Furthermore, since most policymakers were previously trained in the Soviet Union, where the non-profit sector was practically non-existent, they tended to have only a partial perception of the private sector. For them, “private” meant for-profit businesses. Consequently, the profit-making nature of most Vietnamese private universities is considered legitimate, and does not receive extensive criticism.

Whether a truly non-profit sector will eventually emerge remains an open question.

Currently, with non-profit PHE recently legalised, one could expect intersectoral distinctiveness to decline further, and public-private debates to de-escalate. However, whether a truly non-profit sector will eventually emerge remains an open question. After all, higher education is not shielded from the country’s political economy, and Vietnam’s political economy contains so many unknowns.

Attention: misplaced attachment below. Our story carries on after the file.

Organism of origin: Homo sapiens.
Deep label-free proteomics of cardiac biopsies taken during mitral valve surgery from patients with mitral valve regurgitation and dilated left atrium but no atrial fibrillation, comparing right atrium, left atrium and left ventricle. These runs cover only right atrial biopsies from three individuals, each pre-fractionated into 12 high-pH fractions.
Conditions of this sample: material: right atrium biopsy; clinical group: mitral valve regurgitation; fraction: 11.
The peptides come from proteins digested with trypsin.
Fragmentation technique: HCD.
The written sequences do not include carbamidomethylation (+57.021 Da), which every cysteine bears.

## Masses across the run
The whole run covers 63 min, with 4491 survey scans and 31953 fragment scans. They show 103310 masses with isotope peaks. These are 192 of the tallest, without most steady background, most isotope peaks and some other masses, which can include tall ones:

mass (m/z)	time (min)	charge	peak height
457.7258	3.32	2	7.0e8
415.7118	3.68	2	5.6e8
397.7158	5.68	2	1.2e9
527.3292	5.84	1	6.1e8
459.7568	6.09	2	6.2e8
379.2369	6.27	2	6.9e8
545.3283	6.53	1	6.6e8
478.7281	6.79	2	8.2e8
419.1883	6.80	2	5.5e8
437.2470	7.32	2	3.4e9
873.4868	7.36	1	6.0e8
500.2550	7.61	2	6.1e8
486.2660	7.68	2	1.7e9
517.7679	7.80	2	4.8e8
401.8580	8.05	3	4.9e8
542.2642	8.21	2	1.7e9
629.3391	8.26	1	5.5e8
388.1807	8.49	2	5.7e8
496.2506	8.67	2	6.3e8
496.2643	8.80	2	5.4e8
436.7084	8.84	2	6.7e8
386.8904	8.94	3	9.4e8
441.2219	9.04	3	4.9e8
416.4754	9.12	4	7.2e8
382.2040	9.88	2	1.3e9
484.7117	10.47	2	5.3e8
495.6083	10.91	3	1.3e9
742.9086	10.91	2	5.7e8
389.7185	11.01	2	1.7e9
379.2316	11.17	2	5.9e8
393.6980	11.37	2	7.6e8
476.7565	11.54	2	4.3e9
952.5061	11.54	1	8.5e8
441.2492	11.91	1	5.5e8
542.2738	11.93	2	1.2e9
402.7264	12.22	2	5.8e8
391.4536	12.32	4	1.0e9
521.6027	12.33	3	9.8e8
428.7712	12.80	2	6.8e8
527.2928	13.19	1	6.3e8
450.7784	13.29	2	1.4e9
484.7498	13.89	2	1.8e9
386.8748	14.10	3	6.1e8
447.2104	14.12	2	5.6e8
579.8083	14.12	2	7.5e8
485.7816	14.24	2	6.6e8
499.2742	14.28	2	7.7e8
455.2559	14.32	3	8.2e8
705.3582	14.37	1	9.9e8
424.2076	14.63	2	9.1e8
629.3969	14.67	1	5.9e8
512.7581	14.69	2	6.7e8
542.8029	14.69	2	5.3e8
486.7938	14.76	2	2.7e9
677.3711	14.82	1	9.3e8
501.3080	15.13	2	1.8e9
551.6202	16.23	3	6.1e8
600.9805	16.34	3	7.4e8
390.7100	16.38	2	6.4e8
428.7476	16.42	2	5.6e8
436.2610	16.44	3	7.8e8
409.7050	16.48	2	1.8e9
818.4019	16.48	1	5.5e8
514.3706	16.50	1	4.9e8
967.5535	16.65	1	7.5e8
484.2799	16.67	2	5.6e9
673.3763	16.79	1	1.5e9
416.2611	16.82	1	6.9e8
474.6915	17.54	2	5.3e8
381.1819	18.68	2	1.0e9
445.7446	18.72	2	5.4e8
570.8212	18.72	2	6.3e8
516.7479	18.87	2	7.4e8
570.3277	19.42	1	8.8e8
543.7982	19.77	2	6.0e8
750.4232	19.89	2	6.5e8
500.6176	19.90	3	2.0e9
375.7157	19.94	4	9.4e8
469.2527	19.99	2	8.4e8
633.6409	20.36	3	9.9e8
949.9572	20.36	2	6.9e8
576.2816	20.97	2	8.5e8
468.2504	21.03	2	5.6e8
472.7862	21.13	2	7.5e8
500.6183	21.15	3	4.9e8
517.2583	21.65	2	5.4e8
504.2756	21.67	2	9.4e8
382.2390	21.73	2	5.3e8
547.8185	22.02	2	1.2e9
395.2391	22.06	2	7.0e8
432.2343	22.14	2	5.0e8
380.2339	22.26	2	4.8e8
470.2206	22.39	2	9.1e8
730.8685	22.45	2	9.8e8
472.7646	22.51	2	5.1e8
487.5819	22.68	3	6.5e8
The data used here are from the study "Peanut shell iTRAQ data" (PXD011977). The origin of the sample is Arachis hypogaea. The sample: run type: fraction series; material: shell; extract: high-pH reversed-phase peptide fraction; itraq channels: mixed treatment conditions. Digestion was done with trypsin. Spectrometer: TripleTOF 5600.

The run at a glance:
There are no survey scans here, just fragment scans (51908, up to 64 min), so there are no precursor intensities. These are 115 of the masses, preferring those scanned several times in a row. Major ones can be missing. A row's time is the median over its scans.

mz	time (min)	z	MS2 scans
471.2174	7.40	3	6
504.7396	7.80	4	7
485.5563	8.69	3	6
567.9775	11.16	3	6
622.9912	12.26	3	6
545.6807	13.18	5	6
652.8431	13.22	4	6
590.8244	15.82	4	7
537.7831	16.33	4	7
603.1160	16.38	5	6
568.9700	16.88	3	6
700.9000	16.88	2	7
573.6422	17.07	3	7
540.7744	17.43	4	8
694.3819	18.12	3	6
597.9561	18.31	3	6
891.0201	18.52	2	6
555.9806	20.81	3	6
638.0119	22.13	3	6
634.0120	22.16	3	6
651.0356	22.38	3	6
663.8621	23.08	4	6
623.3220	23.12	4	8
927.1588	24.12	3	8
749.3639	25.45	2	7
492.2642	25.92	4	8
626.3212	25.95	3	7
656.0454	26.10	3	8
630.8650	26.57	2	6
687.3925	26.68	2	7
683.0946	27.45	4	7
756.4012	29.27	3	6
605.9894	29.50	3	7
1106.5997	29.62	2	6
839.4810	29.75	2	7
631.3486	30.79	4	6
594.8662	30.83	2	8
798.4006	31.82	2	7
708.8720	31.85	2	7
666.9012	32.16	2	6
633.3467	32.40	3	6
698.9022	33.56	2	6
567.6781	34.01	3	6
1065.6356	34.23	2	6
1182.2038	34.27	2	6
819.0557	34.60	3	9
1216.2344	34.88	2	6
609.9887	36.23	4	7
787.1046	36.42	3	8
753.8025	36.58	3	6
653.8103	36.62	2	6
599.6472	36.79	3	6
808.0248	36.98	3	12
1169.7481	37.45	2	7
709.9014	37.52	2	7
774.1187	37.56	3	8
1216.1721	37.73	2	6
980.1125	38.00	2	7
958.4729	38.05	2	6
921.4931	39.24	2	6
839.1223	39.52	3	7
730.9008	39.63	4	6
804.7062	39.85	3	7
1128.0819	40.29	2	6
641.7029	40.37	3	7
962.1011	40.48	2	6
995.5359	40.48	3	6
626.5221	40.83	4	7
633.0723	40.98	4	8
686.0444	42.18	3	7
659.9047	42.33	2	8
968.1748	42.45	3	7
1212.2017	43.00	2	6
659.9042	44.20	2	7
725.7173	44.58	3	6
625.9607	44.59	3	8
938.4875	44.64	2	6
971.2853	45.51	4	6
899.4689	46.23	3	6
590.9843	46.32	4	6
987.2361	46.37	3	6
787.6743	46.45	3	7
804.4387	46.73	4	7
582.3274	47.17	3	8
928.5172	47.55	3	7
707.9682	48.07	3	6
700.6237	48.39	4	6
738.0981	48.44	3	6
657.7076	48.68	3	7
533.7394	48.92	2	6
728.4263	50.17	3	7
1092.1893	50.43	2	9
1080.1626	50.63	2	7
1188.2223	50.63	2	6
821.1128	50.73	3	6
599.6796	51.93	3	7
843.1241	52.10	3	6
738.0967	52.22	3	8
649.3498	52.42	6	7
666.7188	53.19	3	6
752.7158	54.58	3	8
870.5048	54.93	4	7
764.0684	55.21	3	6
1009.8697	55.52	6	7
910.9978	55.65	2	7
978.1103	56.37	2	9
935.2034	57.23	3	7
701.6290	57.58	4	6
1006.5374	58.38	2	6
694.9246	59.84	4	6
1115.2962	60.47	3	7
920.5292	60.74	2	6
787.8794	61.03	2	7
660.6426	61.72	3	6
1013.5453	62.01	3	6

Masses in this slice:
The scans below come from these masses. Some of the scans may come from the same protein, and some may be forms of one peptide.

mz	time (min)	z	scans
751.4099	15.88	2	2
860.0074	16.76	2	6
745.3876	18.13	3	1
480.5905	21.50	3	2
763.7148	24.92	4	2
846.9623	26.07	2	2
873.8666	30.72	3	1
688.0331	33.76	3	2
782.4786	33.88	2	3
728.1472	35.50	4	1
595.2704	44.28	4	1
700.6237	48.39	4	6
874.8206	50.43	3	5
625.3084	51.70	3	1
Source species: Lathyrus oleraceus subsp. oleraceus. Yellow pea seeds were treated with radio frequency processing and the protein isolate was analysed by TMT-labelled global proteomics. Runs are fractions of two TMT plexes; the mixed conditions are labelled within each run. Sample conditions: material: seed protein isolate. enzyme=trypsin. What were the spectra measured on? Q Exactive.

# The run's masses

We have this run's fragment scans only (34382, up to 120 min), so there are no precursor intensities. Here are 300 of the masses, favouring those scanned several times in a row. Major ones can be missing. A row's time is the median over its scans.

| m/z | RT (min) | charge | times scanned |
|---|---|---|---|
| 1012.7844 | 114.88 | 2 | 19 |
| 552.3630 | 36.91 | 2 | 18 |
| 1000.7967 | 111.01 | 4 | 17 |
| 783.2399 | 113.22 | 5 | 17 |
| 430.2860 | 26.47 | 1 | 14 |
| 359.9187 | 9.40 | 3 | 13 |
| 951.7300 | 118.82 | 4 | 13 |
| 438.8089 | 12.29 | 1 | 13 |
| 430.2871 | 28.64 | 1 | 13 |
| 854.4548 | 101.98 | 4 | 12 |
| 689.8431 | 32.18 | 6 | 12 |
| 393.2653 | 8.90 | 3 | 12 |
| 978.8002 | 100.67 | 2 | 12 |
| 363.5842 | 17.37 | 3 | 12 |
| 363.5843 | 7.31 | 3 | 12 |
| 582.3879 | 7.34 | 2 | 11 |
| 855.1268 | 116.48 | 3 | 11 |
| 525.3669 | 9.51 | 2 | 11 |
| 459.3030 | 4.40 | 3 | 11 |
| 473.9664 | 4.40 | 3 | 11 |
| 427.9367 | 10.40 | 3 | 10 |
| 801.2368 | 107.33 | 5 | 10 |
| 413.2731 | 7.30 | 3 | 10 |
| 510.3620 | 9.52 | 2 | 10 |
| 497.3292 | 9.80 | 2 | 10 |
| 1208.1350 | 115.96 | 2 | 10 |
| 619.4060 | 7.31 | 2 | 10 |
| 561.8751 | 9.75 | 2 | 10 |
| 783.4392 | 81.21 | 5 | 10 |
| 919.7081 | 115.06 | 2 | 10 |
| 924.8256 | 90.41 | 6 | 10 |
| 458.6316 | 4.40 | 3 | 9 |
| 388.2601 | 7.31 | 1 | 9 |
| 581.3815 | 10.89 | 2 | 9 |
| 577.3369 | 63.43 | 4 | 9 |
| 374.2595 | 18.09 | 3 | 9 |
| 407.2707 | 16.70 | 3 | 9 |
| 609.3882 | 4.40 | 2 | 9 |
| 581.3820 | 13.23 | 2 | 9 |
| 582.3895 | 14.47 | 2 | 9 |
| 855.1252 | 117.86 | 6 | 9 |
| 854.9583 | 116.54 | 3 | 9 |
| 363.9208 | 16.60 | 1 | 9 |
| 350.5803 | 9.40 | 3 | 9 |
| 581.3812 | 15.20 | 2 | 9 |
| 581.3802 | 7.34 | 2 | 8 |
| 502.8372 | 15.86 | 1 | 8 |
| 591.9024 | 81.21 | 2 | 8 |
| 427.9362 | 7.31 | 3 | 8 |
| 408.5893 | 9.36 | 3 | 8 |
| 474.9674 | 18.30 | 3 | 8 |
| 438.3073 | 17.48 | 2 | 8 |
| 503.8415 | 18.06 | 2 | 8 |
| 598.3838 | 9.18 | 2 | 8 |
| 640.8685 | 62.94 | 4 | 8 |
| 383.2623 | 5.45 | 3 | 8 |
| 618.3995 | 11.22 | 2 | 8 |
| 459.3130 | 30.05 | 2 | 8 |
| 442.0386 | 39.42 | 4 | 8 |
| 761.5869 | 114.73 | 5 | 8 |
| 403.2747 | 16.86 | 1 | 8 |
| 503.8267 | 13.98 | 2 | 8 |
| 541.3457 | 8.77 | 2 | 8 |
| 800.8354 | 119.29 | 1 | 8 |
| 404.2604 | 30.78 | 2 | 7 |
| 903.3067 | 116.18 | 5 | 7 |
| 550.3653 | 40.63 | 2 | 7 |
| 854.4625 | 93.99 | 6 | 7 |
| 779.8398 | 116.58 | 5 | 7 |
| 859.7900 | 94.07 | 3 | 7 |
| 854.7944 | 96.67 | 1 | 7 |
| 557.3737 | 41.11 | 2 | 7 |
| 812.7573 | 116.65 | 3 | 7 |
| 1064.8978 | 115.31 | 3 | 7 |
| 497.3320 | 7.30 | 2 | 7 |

This article was originally published in International Higher Education and appears here with permission.

QUANG CHAU

Quang Chau is a PhD candidate at the Department of Education Policy & Leadership, and an associate at the Program for Research on Private Higher Education (PROPHE), University at Albany, US.

FEBRUARY 2022 | ISSUE 11

Riding the waves of change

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Leaders and changemakers of today face unique and complex challenges. The HEAD Foundation Digest features insights and opinions from those in the know addressing a wide range of pertinent issues that factor in a society’s development. 

Informed opinions can inspire healthy discussions and open up our imagination to new possibilities. Interested in contributing? Write to us at info@headfoundation